From a strategic perspective, family-owned enterprises are most susceptible to accelerated decline and failure precisely because of their own reliance on the individual entrepreneur or next-generation CEO. The hero, who founded and led the young business to accelerated growth, displays a natural disdain for organizational architecture, and for establishing systems, professional managerial practices, and governance mechanisms. While not always the case, next-generation heroes often exhibit some of this same disdain for managerial discipline as they engage in the strategic regeneration and growth of the business. Professional managerial practices are, after all, considered the relatives of bureaucracy; bureaucracy is the dreaded disease the privately held company CEO fled from in the world of publicly owned global behemoths.
When a family group is added to the equation, that is, when multiple members of a family become active in management and/or engaged as shareholders in thinking about the future of the enterprise, disagreement, conflict, and, as a result, paralysis often set in. The different perspectives on conflict and the different tolerance for difference held by active and inactive shareholders, as found in the Discovery Research for Family Business project, makes strategic planning a task to avoid.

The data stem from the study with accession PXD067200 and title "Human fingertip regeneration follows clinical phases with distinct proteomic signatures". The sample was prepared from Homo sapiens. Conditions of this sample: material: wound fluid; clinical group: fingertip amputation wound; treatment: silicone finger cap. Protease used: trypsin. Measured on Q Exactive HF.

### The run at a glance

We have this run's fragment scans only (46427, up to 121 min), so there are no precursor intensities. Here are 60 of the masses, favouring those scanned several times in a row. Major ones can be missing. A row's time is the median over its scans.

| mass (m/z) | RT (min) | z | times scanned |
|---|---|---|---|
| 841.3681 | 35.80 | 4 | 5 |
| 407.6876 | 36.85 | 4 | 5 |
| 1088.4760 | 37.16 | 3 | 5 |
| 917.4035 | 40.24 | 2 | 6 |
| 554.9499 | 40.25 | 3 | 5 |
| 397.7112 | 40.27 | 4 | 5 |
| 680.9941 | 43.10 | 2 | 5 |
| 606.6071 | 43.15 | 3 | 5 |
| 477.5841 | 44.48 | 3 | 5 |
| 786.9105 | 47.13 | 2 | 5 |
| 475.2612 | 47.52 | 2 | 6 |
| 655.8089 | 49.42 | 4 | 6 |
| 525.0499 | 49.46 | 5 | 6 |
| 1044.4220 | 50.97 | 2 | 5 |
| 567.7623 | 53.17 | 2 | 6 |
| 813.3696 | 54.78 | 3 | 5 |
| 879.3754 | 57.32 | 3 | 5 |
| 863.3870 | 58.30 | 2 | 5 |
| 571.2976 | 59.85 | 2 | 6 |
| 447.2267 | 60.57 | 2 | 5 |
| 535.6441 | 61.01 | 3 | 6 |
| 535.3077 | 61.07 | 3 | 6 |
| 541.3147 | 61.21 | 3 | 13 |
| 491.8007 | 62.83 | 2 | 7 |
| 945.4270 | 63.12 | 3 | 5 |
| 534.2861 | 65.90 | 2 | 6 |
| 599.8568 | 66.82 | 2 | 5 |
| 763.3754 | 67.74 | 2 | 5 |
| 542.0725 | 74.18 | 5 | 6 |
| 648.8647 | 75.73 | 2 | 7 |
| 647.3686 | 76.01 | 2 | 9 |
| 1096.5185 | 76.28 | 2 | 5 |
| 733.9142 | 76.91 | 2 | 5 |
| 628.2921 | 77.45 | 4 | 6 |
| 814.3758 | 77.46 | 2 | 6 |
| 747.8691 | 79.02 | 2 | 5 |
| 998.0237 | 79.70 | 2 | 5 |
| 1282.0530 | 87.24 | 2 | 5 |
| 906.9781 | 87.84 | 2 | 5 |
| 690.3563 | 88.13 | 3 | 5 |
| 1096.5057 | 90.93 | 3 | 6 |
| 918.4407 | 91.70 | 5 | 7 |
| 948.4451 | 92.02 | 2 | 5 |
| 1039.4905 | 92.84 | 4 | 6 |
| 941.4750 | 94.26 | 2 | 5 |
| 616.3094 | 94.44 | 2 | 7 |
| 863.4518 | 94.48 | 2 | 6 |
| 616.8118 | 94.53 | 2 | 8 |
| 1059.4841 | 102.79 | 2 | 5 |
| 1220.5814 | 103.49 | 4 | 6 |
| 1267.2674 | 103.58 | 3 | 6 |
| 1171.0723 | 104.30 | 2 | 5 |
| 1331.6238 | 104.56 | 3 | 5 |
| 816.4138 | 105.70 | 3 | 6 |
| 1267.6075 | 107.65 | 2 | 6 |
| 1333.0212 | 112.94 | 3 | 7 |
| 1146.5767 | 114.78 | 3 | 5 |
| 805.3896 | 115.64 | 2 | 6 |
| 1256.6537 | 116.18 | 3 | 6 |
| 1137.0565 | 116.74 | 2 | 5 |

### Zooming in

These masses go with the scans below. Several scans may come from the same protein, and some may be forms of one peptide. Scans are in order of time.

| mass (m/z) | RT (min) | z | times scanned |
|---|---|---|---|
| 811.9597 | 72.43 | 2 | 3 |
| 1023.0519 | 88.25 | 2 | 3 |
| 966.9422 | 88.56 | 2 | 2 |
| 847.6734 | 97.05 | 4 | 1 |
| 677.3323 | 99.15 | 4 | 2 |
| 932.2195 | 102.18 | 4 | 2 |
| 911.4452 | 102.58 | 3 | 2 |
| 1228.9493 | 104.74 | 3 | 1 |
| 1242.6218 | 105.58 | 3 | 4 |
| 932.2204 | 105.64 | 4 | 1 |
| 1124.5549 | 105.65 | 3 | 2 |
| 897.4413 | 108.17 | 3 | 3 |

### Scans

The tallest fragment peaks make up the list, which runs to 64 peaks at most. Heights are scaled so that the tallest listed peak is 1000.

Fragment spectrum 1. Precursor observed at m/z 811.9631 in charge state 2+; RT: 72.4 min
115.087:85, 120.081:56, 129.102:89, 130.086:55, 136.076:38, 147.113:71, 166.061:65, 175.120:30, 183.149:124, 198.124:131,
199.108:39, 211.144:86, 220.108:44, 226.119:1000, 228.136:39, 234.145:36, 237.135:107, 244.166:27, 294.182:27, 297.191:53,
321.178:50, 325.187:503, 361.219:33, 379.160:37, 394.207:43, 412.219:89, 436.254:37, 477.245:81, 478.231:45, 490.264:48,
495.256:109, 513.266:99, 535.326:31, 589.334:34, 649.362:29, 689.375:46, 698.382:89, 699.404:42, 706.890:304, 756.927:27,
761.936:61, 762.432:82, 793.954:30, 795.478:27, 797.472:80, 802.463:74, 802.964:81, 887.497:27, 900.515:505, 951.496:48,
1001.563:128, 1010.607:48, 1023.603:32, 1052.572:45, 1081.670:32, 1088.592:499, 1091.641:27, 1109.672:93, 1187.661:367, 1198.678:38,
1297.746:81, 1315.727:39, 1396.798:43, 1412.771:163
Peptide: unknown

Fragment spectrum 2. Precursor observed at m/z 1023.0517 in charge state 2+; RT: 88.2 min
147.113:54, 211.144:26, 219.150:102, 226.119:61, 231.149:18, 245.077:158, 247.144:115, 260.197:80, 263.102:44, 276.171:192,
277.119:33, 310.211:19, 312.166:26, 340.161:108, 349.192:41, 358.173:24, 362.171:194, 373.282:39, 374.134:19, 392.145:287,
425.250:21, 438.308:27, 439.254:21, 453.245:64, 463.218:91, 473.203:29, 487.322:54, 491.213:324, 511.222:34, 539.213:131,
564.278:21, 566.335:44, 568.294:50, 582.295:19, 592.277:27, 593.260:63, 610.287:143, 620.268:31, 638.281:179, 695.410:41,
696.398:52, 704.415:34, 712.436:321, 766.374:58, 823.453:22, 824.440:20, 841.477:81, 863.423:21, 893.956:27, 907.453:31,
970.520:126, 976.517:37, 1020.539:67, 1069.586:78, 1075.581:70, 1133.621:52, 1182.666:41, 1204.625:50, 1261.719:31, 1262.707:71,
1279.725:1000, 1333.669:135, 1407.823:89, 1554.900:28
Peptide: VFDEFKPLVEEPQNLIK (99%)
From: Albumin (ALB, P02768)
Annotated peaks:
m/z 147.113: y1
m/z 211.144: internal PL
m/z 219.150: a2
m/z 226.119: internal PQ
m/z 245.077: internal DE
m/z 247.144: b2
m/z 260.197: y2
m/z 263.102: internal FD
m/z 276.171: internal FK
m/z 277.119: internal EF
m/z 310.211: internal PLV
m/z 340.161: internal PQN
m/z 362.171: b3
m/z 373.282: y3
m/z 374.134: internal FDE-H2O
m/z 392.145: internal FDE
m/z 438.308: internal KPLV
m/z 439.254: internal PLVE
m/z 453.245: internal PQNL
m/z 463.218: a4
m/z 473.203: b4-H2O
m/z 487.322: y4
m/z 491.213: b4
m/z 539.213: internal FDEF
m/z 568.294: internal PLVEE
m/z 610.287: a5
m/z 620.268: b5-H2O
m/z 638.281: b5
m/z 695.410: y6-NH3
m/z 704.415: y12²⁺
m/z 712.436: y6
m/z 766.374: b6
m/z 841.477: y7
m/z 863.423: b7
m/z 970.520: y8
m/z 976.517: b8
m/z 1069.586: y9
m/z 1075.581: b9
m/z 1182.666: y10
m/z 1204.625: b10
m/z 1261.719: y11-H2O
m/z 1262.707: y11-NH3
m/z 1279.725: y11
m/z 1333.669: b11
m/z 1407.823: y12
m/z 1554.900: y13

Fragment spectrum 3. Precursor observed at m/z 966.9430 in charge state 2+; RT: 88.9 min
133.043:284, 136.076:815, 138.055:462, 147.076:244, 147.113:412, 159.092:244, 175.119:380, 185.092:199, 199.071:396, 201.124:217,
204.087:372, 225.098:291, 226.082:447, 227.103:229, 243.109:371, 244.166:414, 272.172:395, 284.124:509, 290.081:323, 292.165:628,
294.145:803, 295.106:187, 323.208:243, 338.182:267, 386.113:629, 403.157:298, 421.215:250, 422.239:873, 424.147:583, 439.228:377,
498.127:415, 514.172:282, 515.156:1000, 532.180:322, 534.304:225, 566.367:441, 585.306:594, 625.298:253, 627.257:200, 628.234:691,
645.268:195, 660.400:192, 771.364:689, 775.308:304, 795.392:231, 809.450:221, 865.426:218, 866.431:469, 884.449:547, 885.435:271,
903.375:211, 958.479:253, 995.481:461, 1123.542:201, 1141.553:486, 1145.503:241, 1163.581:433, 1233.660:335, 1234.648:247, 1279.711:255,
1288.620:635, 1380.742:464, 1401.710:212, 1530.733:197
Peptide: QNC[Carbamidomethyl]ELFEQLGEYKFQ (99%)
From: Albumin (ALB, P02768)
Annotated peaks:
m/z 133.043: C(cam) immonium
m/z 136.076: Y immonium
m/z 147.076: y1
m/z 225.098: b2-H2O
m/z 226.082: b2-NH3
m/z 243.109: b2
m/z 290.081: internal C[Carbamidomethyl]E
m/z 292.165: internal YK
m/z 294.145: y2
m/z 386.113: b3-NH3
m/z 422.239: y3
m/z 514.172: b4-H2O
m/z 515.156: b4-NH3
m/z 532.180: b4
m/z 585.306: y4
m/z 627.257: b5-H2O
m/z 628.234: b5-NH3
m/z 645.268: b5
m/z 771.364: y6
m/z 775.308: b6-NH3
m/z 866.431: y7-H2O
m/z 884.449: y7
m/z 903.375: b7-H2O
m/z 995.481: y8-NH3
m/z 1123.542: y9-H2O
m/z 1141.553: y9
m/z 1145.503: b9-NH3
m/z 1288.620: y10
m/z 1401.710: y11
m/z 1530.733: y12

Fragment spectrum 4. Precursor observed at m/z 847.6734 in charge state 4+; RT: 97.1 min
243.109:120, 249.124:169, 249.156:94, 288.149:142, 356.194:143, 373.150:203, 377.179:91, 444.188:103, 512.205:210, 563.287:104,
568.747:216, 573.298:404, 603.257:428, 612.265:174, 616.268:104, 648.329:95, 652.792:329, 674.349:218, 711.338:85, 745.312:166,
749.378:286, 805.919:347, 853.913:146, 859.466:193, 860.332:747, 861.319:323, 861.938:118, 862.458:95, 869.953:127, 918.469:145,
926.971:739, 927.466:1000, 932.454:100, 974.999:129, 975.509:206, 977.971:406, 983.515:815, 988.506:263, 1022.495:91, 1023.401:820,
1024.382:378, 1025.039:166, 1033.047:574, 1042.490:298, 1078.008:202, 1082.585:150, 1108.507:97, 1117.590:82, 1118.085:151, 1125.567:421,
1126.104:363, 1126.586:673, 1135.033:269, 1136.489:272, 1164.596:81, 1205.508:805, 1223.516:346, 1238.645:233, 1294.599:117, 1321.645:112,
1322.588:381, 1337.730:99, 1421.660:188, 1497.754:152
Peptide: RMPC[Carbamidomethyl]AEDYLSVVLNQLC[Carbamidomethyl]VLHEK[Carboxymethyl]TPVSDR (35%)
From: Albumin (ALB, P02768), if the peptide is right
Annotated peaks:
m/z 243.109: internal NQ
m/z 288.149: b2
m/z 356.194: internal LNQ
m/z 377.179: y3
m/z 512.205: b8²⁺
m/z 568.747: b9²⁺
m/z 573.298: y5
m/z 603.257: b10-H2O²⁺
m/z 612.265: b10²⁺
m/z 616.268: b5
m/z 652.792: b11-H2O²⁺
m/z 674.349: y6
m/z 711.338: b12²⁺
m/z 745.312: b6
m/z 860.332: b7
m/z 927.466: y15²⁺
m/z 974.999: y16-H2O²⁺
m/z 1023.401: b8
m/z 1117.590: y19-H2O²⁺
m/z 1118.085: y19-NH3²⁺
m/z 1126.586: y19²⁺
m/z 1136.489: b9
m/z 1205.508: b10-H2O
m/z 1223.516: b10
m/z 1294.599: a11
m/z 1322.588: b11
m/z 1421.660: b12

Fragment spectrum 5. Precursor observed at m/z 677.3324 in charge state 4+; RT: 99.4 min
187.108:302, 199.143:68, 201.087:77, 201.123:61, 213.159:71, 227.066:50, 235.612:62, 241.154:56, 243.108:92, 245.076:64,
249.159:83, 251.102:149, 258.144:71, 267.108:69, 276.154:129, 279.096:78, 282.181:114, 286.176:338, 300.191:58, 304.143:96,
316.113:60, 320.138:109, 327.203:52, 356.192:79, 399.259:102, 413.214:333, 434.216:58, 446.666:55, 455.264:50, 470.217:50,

The survival statistics for family-controlled enterprises are alarming. Entrepreneurial firms have a dismal record of preserving the spirit of innovation that started them and propelled them through maturity. What lies beyond the exciting and exhausting start-up or regeneration and growth phases of each generation is organizational maturity. Maturity may be wise and may certainly feel like a well-deserved stage where there is wealth, influence, and a feeling of finally having “arrived.” But under the veneer of plenty lies the greatest risk of accelerated and protracted decline and eventual sale or death of the enterprise.
At this stage, the business has become a complex set of stakeholders or audiences: the banks that have financed the growth, family members who have worked summers in the enterprise since high school, key nonfamily managers who have substantially contributed to the success the business has enjoyed, other branches of the family with a financial and/or emotional interest in the enterprise, other investors, employees, and the government. And each of these stakeholders has a different perspective on the enterprise and feel entitled, for different reasons, to what they want from it. Like running an election campaign by poll results, leaders of family-controlled enterprises overwhelmed by the complexity of their audience often lose sight of that visceral sense of vision that was so much a part of the young organization. The absence of this vision often sets the stage for decline.
If you’d like to discuss any of these concepts, I welcome your call or email.